Injured in the blink of an eye

Keep your little ones safe around the home.

Kidsafe Australia warns that a split second is all it takes for a child to be seriously injured.
The warning comes as part of National Kidsafe Day as Kidsafe highlights some of the lesser known causes of injury which can happen in a split second.
A cup of hot tea or coffee left in reach of a child; backyard swimming pool gates left open; household cleaners found under the sink; handbags containing medications; a car reversing out of a driveway and accessible button batteries are some of the hazards that can change the life of a family in the blink of an eye.
While the number of children who die from unintentional injury has reduced dramatically from the average of 14 children per week in 1979 when Kidsafe was established, there is still much work to be done.
Store all poisonous products out reach of children, at least 1.5 metres off the ground in a lockable cupboard. The majority of serious injuries that can change lives in just a split second, are preventable.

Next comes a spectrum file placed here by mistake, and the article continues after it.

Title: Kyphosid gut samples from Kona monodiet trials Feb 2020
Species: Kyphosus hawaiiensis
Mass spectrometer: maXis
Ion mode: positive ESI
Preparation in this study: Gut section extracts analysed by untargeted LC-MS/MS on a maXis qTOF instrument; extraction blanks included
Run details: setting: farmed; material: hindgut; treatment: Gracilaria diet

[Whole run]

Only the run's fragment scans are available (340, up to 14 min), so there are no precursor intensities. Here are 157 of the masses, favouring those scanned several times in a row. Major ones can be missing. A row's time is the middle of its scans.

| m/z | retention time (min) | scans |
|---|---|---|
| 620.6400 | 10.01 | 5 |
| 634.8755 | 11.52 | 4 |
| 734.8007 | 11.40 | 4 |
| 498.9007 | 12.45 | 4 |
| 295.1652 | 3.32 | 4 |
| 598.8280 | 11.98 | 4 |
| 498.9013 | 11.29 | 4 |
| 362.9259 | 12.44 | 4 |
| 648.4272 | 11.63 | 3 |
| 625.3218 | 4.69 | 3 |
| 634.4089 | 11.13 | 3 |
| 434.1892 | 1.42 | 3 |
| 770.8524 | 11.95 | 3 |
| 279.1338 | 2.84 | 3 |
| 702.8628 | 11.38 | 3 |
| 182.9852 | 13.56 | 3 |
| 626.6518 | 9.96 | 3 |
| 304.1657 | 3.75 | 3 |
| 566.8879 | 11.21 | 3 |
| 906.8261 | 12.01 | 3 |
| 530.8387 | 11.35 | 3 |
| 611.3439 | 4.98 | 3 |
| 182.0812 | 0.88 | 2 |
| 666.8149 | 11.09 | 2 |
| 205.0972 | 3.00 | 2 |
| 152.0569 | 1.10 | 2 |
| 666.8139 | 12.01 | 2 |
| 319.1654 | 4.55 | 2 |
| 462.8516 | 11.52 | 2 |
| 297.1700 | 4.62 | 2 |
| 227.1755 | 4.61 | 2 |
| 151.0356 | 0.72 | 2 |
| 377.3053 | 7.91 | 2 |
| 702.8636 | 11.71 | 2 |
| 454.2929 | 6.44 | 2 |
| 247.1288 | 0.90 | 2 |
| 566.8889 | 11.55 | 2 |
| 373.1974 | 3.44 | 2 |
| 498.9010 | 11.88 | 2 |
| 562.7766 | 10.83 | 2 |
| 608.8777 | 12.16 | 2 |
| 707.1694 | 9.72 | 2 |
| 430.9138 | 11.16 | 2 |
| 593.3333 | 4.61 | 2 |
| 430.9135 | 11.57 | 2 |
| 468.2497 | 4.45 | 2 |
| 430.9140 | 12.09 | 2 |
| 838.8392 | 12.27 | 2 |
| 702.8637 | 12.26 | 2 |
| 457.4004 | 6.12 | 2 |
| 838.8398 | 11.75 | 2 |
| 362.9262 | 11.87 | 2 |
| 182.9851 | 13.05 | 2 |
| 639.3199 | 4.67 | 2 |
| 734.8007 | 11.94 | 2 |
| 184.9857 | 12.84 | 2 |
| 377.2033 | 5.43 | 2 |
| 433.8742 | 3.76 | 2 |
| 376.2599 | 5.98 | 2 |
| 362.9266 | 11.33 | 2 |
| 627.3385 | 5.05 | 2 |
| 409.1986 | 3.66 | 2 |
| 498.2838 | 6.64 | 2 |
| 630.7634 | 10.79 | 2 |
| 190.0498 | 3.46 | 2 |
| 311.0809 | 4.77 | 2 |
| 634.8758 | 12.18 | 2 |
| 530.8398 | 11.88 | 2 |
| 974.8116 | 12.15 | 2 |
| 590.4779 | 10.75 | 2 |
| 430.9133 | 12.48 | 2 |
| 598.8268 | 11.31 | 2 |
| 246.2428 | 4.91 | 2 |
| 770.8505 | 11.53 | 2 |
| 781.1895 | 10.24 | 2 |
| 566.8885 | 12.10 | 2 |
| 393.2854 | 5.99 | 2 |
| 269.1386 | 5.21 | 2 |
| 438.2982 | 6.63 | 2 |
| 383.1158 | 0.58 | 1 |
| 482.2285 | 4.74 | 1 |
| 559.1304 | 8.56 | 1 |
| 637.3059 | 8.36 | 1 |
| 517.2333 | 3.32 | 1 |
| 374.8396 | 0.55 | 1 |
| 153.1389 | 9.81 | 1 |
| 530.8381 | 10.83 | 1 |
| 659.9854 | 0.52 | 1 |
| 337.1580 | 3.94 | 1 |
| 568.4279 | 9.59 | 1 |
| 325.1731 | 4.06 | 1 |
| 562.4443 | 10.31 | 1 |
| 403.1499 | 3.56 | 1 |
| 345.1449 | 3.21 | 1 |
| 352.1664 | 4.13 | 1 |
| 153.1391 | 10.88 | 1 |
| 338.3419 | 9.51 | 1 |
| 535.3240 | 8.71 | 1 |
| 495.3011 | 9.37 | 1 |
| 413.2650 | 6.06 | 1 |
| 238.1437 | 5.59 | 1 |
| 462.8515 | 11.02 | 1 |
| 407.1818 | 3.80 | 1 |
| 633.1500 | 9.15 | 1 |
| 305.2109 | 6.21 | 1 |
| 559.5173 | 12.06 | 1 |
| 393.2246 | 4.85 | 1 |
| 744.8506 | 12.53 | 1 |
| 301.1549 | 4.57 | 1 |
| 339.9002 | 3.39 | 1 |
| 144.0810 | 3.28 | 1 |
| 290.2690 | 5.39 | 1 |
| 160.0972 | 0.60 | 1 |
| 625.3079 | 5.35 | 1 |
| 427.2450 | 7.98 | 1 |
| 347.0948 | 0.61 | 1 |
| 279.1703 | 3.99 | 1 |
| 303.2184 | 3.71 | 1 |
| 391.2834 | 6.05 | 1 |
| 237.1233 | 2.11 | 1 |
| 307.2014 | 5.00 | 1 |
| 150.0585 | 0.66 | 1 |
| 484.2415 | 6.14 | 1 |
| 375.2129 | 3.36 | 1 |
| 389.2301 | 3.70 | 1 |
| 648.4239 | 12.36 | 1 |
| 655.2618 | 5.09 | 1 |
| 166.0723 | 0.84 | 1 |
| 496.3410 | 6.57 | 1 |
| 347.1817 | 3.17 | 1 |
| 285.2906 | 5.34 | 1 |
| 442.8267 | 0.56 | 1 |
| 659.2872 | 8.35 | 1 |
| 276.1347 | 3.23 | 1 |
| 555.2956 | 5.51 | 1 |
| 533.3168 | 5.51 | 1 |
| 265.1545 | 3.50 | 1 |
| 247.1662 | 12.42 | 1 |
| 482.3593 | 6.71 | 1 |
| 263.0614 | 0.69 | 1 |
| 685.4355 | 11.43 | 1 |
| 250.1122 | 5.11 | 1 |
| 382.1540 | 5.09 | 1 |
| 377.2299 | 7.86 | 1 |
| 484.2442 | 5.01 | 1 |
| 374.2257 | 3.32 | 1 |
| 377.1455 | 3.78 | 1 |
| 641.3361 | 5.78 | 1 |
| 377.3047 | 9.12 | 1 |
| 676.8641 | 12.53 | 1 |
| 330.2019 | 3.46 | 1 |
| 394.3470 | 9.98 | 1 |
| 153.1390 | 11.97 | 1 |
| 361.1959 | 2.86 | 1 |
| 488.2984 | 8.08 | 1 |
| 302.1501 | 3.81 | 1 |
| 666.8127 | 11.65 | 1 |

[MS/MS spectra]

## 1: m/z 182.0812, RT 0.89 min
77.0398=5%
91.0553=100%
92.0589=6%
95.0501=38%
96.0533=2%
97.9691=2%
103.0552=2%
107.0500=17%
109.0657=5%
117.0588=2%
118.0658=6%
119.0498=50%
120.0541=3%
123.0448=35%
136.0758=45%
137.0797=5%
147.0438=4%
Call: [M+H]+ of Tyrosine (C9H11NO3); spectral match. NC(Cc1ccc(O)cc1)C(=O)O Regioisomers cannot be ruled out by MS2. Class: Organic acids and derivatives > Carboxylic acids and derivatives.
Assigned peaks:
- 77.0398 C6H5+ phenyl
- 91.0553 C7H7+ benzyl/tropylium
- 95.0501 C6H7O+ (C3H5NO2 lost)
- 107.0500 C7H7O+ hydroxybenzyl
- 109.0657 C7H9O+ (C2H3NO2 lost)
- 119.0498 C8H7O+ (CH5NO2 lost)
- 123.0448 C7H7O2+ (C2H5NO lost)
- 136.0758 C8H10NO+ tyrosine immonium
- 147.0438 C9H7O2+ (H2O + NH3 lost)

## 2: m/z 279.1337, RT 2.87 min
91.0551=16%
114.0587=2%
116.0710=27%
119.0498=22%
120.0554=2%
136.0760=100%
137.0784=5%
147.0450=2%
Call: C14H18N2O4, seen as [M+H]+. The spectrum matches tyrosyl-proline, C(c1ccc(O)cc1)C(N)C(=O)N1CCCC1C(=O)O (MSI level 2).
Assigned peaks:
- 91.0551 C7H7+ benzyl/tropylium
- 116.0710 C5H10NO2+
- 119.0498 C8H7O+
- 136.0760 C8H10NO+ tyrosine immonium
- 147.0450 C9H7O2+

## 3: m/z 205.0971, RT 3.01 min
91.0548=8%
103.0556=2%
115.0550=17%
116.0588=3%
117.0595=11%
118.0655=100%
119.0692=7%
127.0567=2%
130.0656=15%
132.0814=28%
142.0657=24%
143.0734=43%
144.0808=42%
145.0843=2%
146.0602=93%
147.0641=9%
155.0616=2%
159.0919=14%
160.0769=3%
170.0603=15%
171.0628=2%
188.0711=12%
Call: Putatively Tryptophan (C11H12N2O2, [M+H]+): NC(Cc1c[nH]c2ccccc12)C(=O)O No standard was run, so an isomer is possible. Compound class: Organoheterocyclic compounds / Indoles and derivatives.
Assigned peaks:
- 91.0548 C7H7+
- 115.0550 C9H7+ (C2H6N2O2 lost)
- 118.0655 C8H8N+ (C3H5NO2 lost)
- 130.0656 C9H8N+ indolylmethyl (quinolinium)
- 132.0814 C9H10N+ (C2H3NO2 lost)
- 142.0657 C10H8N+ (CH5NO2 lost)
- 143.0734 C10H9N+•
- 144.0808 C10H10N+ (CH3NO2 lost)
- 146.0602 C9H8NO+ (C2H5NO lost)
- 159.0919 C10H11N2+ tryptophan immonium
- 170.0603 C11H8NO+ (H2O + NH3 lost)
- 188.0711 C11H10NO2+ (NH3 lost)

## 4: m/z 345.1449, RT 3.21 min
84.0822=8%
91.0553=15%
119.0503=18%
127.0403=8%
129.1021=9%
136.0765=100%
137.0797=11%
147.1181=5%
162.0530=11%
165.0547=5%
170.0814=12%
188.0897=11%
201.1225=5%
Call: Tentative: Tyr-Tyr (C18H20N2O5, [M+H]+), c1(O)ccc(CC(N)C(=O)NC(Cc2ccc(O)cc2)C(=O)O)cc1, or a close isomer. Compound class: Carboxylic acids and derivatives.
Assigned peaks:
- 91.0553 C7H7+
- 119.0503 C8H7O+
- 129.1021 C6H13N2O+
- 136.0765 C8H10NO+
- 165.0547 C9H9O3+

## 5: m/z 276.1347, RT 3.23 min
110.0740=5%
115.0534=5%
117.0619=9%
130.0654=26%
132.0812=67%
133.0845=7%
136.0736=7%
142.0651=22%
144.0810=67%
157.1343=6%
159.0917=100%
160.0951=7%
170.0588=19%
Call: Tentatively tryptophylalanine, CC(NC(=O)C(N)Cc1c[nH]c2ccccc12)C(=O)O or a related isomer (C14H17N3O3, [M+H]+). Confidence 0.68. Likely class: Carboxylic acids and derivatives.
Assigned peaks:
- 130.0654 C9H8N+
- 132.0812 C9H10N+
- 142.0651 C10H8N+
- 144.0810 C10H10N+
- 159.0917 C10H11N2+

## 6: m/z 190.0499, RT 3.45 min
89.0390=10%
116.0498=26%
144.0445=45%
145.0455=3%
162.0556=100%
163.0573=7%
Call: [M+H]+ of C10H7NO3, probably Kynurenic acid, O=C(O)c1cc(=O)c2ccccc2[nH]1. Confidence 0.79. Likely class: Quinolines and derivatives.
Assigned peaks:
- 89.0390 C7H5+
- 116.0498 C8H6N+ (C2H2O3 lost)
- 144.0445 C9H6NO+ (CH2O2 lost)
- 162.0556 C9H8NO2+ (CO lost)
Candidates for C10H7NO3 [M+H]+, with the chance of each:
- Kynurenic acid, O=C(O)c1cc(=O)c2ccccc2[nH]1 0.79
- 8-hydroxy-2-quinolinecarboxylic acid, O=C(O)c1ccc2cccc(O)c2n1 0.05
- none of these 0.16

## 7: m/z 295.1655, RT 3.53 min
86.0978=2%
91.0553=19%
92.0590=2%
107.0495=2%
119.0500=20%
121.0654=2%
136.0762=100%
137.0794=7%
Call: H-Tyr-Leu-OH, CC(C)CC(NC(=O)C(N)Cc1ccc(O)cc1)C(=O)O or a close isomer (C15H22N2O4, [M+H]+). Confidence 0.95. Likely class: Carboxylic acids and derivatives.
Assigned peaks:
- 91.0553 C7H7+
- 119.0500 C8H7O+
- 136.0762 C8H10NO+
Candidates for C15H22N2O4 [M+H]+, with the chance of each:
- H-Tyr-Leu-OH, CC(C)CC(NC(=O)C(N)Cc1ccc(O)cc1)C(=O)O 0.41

A recently published snapshot of Child Injury in Australia revealed that in a 10-year period:
* On average, over 60,000 children under 16 years of age were hospitalised per year due to an injury.
* The total hospital cost of injury hospitalisations of children during the 10-year period was $2.1 billion – $212 million annually, and an average cost per child of $3,119.
* Children had a higher risk of dying from their injury if they were 10 years old, lived in regional or remote Australia, were injured in a transport incident, following drowning and submersion, or sustained a head injury.
“As a parent of two young toddlers, I know how difficult it can be to keep an eye on them at all times,“ Kidsafe Victoria CEO Melanie Courtney said.
“This is why it’s so critical to have safe play areas and make your home as childproof as possible – because although a serious incident takes just seconds to occur, it can have life-long consequences.“
Always remember to keep those hazards in mind around the home. Put dangerous items right out of reach, shut the gates, keep your young ones out of harm’s way when cars are moving about and keep an eye out all the time for a potential accident.
Let’s bring those numbers down and keep our kiddies safe.